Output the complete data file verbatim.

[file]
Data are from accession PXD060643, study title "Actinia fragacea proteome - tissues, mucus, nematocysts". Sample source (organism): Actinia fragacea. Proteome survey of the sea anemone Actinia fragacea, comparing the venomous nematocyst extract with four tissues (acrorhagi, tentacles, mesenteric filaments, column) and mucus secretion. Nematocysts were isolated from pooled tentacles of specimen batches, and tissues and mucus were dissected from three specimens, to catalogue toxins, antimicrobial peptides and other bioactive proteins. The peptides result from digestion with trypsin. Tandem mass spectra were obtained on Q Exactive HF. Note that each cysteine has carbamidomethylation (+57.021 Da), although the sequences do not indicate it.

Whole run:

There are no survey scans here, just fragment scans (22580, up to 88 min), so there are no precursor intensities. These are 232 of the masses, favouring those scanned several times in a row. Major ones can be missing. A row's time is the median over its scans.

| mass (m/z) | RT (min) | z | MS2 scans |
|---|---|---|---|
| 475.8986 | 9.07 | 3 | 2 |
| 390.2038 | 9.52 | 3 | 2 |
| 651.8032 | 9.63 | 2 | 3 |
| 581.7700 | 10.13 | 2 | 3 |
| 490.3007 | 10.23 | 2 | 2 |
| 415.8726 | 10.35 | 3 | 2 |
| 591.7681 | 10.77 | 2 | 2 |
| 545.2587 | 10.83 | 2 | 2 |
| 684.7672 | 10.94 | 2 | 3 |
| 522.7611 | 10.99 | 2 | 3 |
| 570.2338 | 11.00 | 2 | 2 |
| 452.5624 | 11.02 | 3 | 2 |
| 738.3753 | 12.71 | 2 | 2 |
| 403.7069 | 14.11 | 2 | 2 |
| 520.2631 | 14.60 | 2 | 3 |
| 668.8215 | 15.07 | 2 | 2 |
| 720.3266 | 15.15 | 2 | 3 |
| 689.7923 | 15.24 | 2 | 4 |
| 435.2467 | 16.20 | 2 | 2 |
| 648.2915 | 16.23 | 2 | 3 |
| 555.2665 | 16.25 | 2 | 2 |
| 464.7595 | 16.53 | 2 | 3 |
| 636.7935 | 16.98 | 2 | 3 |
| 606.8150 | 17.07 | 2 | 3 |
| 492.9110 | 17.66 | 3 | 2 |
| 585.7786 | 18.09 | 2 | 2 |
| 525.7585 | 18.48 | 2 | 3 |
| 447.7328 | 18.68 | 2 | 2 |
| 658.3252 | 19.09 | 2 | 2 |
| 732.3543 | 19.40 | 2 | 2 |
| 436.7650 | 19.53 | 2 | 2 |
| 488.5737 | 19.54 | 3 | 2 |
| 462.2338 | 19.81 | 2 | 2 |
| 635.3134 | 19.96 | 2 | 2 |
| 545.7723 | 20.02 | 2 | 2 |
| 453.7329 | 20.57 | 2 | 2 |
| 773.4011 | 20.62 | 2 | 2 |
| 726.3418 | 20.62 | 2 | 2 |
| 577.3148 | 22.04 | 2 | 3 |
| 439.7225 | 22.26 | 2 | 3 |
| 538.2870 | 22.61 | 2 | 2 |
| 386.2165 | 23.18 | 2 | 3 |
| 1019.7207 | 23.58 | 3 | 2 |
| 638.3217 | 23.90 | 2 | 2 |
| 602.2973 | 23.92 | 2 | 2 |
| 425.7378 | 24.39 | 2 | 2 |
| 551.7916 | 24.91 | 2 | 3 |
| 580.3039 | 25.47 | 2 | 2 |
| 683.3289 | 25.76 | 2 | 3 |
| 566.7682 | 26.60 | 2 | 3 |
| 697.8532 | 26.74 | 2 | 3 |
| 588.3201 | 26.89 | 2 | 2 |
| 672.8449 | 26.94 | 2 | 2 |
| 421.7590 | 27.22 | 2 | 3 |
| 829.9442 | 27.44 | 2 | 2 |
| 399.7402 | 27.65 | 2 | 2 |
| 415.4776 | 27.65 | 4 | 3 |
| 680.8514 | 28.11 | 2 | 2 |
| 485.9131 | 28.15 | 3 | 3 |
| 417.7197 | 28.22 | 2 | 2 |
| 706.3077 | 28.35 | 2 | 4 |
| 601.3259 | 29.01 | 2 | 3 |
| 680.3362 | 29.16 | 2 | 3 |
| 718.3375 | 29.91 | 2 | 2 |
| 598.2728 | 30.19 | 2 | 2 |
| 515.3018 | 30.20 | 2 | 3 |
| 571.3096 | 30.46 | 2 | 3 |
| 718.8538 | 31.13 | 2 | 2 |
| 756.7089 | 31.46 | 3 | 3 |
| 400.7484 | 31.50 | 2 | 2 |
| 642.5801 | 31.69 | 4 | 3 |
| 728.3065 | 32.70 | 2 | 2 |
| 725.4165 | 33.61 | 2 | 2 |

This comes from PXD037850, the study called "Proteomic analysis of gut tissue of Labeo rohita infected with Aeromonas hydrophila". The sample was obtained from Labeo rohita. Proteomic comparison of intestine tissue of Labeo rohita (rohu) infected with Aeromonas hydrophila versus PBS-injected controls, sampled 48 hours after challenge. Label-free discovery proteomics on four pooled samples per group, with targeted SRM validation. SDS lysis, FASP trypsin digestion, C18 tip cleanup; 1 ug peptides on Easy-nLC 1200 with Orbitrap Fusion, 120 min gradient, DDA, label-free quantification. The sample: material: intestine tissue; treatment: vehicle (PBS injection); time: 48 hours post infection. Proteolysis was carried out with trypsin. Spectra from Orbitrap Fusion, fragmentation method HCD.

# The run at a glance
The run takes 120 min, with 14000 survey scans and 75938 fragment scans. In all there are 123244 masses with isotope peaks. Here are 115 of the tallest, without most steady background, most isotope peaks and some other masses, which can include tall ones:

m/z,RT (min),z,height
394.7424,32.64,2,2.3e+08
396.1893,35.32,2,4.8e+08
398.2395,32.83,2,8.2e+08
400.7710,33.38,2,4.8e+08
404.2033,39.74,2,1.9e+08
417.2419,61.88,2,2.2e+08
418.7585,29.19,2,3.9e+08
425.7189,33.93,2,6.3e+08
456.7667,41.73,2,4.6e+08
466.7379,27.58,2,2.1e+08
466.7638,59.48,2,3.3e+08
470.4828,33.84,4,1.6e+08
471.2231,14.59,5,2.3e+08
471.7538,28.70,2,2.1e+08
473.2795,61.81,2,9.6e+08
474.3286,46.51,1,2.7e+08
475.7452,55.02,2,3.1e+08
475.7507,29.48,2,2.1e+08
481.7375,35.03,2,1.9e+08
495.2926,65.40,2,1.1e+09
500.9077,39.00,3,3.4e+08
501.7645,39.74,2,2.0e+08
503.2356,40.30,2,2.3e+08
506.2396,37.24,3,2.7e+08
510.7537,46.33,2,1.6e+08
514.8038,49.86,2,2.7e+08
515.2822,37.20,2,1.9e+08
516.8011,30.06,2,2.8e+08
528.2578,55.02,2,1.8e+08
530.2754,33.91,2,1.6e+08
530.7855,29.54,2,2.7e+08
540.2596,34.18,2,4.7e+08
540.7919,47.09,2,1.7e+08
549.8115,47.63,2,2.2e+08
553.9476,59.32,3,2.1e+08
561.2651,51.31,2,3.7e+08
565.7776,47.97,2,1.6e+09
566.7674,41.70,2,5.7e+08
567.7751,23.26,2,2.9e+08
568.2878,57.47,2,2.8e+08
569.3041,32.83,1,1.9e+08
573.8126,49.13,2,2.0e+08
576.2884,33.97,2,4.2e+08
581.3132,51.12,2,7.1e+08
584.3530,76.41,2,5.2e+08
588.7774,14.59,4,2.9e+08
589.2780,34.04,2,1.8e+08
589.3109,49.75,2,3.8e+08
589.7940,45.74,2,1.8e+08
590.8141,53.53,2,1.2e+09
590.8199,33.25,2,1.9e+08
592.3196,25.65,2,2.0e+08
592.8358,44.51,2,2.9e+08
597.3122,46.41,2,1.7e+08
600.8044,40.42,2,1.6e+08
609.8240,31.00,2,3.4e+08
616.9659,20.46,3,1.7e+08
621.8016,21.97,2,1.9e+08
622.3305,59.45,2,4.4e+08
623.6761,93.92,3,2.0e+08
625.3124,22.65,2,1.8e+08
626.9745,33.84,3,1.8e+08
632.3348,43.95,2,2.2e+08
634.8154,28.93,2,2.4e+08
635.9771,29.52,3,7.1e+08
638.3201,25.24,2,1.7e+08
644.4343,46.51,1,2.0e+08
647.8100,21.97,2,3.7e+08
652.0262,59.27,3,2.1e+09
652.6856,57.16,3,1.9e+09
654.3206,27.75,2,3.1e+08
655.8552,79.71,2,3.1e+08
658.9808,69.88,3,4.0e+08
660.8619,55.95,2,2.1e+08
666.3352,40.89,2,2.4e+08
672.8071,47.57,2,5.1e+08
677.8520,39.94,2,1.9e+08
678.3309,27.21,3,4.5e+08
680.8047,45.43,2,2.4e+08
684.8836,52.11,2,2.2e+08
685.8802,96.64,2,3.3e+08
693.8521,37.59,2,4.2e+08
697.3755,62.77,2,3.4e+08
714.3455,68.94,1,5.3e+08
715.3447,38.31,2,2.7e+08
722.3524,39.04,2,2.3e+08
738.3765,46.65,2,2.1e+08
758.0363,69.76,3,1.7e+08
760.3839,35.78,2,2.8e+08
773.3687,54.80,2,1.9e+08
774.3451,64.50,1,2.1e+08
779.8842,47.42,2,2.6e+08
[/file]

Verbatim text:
Data are from accession PXD060643, study title "Actinia fragacea proteome - tissues, mucus, nematocysts". Sample source (organism): Actinia fragacea. Proteome survey of the sea anemone Actinia fragacea, comparing the venomous nematocyst extract with four tissues (acrorhagi, tentacles, mesenteric filaments, column) and mucus secretion. Nematocysts were isolated from pooled tentacles of specimen batches, and tissues and mucus were dissected from three specimens, to catalogue toxins, antimicrobial peptides and other bioactive proteins. The peptides result from digestion with trypsin. Tandem mass spectra were obtained on Q Exactive HF. Note that each cysteine has carbamidomethylation (+57.021 Da), although the sequences do not indicate it.

Whole run:

There are no survey scans here, just fragment scans (22580, up to 88 min), so there are no precursor intensities. These are 232 of the masses, favouring those scanned several times in a row. Major ones can be missing. A row's time is the median over its scans.

| mass (m/z) | RT (min) | z | MS2 scans |
|---|---|---|---|
| 475.8986 | 9.07 | 3 | 2 |
| 390.2038 | 9.52 | 3 | 2 |
| 651.8032 | 9.63 | 2 | 3 |
| 581.7700 | 10.13 | 2 | 3 |
| 490.3007 | 10.23 | 2 | 2 |
| 415.8726 | 10.35 | 3 | 2 |
| 591.7681 | 10.77 | 2 | 2 |
| 545.2587 | 10.83 | 2 | 2 |
| 684.7672 | 10.94 | 2 | 3 |
| 522.7611 | 10.99 | 2 | 3 |
| 570.2338 | 11.00 | 2 | 2 |
| 452.5624 | 11.02 | 3 | 2 |
| 738.3753 | 12.71 | 2 | 2 |
| 403.7069 | 14.11 | 2 | 2 |
| 520.2631 | 14.60 | 2 | 3 |
| 668.8215 | 15.07 | 2 | 2 |
| 720.3266 | 15.15 | 2 | 3 |
| 689.7923 | 15.24 | 2 | 4 |
| 435.2467 | 16.20 | 2 | 2 |
| 648.2915 | 16.23 | 2 | 3 |
| 555.2665 | 16.25 | 2 | 2 |
| 464.7595 | 16.53 | 2 | 3 |
| 636.7935 | 16.98 | 2 | 3 |
| 606.8150 | 17.07 | 2 | 3 |
| 492.9110 | 17.66 | 3 | 2 |
| 585.7786 | 18.09 | 2 | 2 |
| 525.7585 | 18.48 | 2 | 3 |
| 447.7328 | 18.68 | 2 | 2 |
| 658.3252 | 19.09 | 2 | 2 |
| 732.3543 | 19.40 | 2 | 2 |
| 436.7650 | 19.53 | 2 | 2 |
| 488.5737 | 19.54 | 3 | 2 |
| 462.2338 | 19.81 | 2 | 2 |
| 635.3134 | 19.96 | 2 | 2 |
| 545.7723 | 20.02 | 2 | 2 |
| 453.7329 | 20.57 | 2 | 2 |
| 773.4011 | 20.62 | 2 | 2 |
| 726.3418 | 20.62 | 2 | 2 |
| 577.3148 | 22.04 | 2 | 3 |
| 439.7225 | 22.26 | 2 | 3 |
| 538.2870 | 22.61 | 2 | 2 |
| 386.2165 | 23.18 | 2 | 3 |
| 1019.7207 | 23.58 | 3 | 2 |
| 638.3217 | 23.90 | 2 | 2 |
| 602.2973 | 23.92 | 2 | 2 |
| 425.7378 | 24.39 | 2 | 2 |
| 551.7916 | 24.91 | 2 | 3 |
| 580.3039 | 25.47 | 2 | 2 |
| 683.3289 | 25.76 | 2 | 3 |
| 566.7682 | 26.60 | 2 | 3 |
| 697.8532 | 26.74 | 2 | 3 |
| 588.3201 | 26.89 | 2 | 2 |
| 672.8449 | 26.94 | 2 | 2 |
| 421.7590 | 27.22 | 2 | 3 |
| 829.9442 | 27.44 | 2 | 2 |
| 399.7402 | 27.65 | 2 | 2 |
| 415.4776 | 27.65 | 4 | 3 |
| 680.8514 | 28.11 | 2 | 2 |
| 485.9131 | 28.15 | 3 | 3 |
| 417.7197 | 28.22 | 2 | 2 |
| 706.3077 | 28.35 | 2 | 4 |
| 601.3259 | 29.01 | 2 | 3 |
| 680.3362 | 29.16 | 2 | 3 |
| 718.3375 | 29.91 | 2 | 2 |
| 598.2728 | 30.19 | 2 | 2 |
| 515.3018 | 30.20 | 2 | 3 |
| 571.3096 | 30.46 | 2 | 3 |
| 718.8538 | 31.13 | 2 | 2 |
| 756.7089 | 31.46 | 3 | 3 |
| 400.7484 | 31.50 | 2 | 2 |
| 642.5801 | 31.69 | 4 | 3 |
| 728.3065 | 32.70 | 2 | 2 |
| 725.4165 | 33.61 | 2 | 2 |

This comes from PXD037850, the study called "Proteomic analysis of gut tissue of Labeo rohita infected with Aeromonas hydrophila". The sample was obtained from Labeo rohita. Proteomic comparison of intestine tissue of Labeo rohita (rohu) infected with Aeromonas hydrophila versus PBS-injected controls, sampled 48 hours after challenge. Label-free discovery proteomics on four pooled samples per group, with targeted SRM validation. SDS lysis, FASP trypsin digestion, C18 tip cleanup; 1 ug peptides on Easy-nLC 1200 with Orbitrap Fusion, 120 min gradient, DDA, label-free quantification. The sample: material: intestine tissue; treatment: vehicle (PBS injection); time: 48 hours post infection. Proteolysis was carried out with trypsin. Spectra from Orbitrap Fusion, fragmentation method HCD.

# The run at a glance
The run takes 120 min, with 14000 survey scans and 75938 fragment scans. In all there are 123244 masses with isotope peaks. Here are 115 of the tallest, without most steady background, most isotope peaks and some other masses, which can include tall ones:

m/z,RT (min),z,height
394.7424,32.64,2,2.3e+08
396.1893,35.32,2,4.8e+08
398.2395,32.83,2,8.2e+08
400.7710,33.38,2,4.8e+08
404.2033,39.74,2,1.9e+08
417.2419,61.88,2,2.2e+08
418.7585,29.19,2,3.9e+08
425.7189,33.93,2,6.3e+08
456.7667,41.73,2,4.6e+08
466.7379,27.58,2,2.1e+08
466.7638,59.48,2,3.3e+08
470.4828,33.84,4,1.6e+08
471.2231,14.59,5,2.3e+08
471.7538,28.70,2,2.1e+08
473.2795,61.81,2,9.6e+08
474.3286,46.51,1,2.7e+08
475.7452,55.02,2,3.1e+08
475.7507,29.48,2,2.1e+08
481.7375,35.03,2,1.9e+08
495.2926,65.40,2,1.1e+09
500.9077,39.00,3,3.4e+08
501.7645,39.74,2,2.0e+08
503.2356,40.30,2,2.3e+08
506.2396,37.24,3,2.7e+08
510.7537,46.33,2,1.6e+08
514.8038,49.86,2,2.7e+08
515.2822,37.20,2,1.9e+08
516.8011,30.06,2,2.8e+08
528.2578,55.02,2,1.8e+08
530.2754,33.91,2,1.6e+08
530.7855,29.54,2,2.7e+08
540.2596,34.18,2,4.7e+08
540.7919,47.09,2,1.7e+08
549.8115,47.63,2,2.2e+08
553.9476,59.32,3,2.1e+08
561.2651,51.31,2,3.7e+08
565.7776,47.97,2,1.6e+09
566.7674,41.70,2,5.7e+08
567.7751,23.26,2,2.9e+08
568.2878,57.47,2,2.8e+08
569.3041,32.83,1,1.9e+08
573.8126,49.13,2,2.0e+08
576.2884,33.97,2,4.2e+08
581.3132,51.12,2,7.1e+08
584.3530,76.41,2,5.2e+08
588.7774,14.59,4,2.9e+08
589.2780,34.04,2,1.8e+08
589.3109,49.75,2,3.8e+08
589.7940,45.74,2,1.8e+08
590.8141,53.53,2,1.2e+09
590.8199,33.25,2,1.9e+08
592.3196,25.65,2,2.0e+08
592.8358,44.51,2,2.9e+08
597.3122,46.41,2,1.7e+08
600.8044,40.42,2,1.6e+08
609.8240,31.00,2,3.4e+08
616.9659,20.46,3,1.7e+08
621.8016,21.97,2,1.9e+08
622.3305,59.45,2,4.4e+08
623.6761,93.92,3,2.0e+08
625.3124,22.65,2,1.8e+08
626.9745,33.84,3,1.8e+08
632.3348,43.95,2,2.2e+08
634.8154,28.93,2,2.4e+08
635.9771,29.52,3,7.1e+08
638.3201,25.24,2,1.7e+08
644.4343,46.51,1,2.0e+08
647.8100,21.97,2,3.7e+08
652.0262,59.27,3,2.1e+09
652.6856,57.16,3,1.9e+09
654.3206,27.75,2,3.1e+08
655.8552,79.71,2,3.1e+08
658.9808,69.88,3,4.0e+08
660.8619,55.95,2,2.1e+08
666.3352,40.89,2,2.4e+08
672.8071,47.57,2,5.1e+08
677.8520,39.94,2,1.9e+08
678.3309,27.21,3,4.5e+08
680.8047,45.43,2,2.4e+08
684.8836,52.11,2,2.2e+08
685.8802,96.64,2,3.3e+08
693.8521,37.59,2,4.2e+08
697.3755,62.77,2,3.4e+08
714.3455,68.94,1,5.3e+08
715.3447,38.31,2,2.7e+08
722.3524,39.04,2,2.3e+08
738.3765,46.65,2,2.1e+08
758.0363,69.76,3,1.7e+08
760.3839,35.78,2,2.8e+08
773.3687,54.80,2,1.9e+08
774.3451,64.50,1,2.1e+08
779.8842,47.42,2,2.6e+08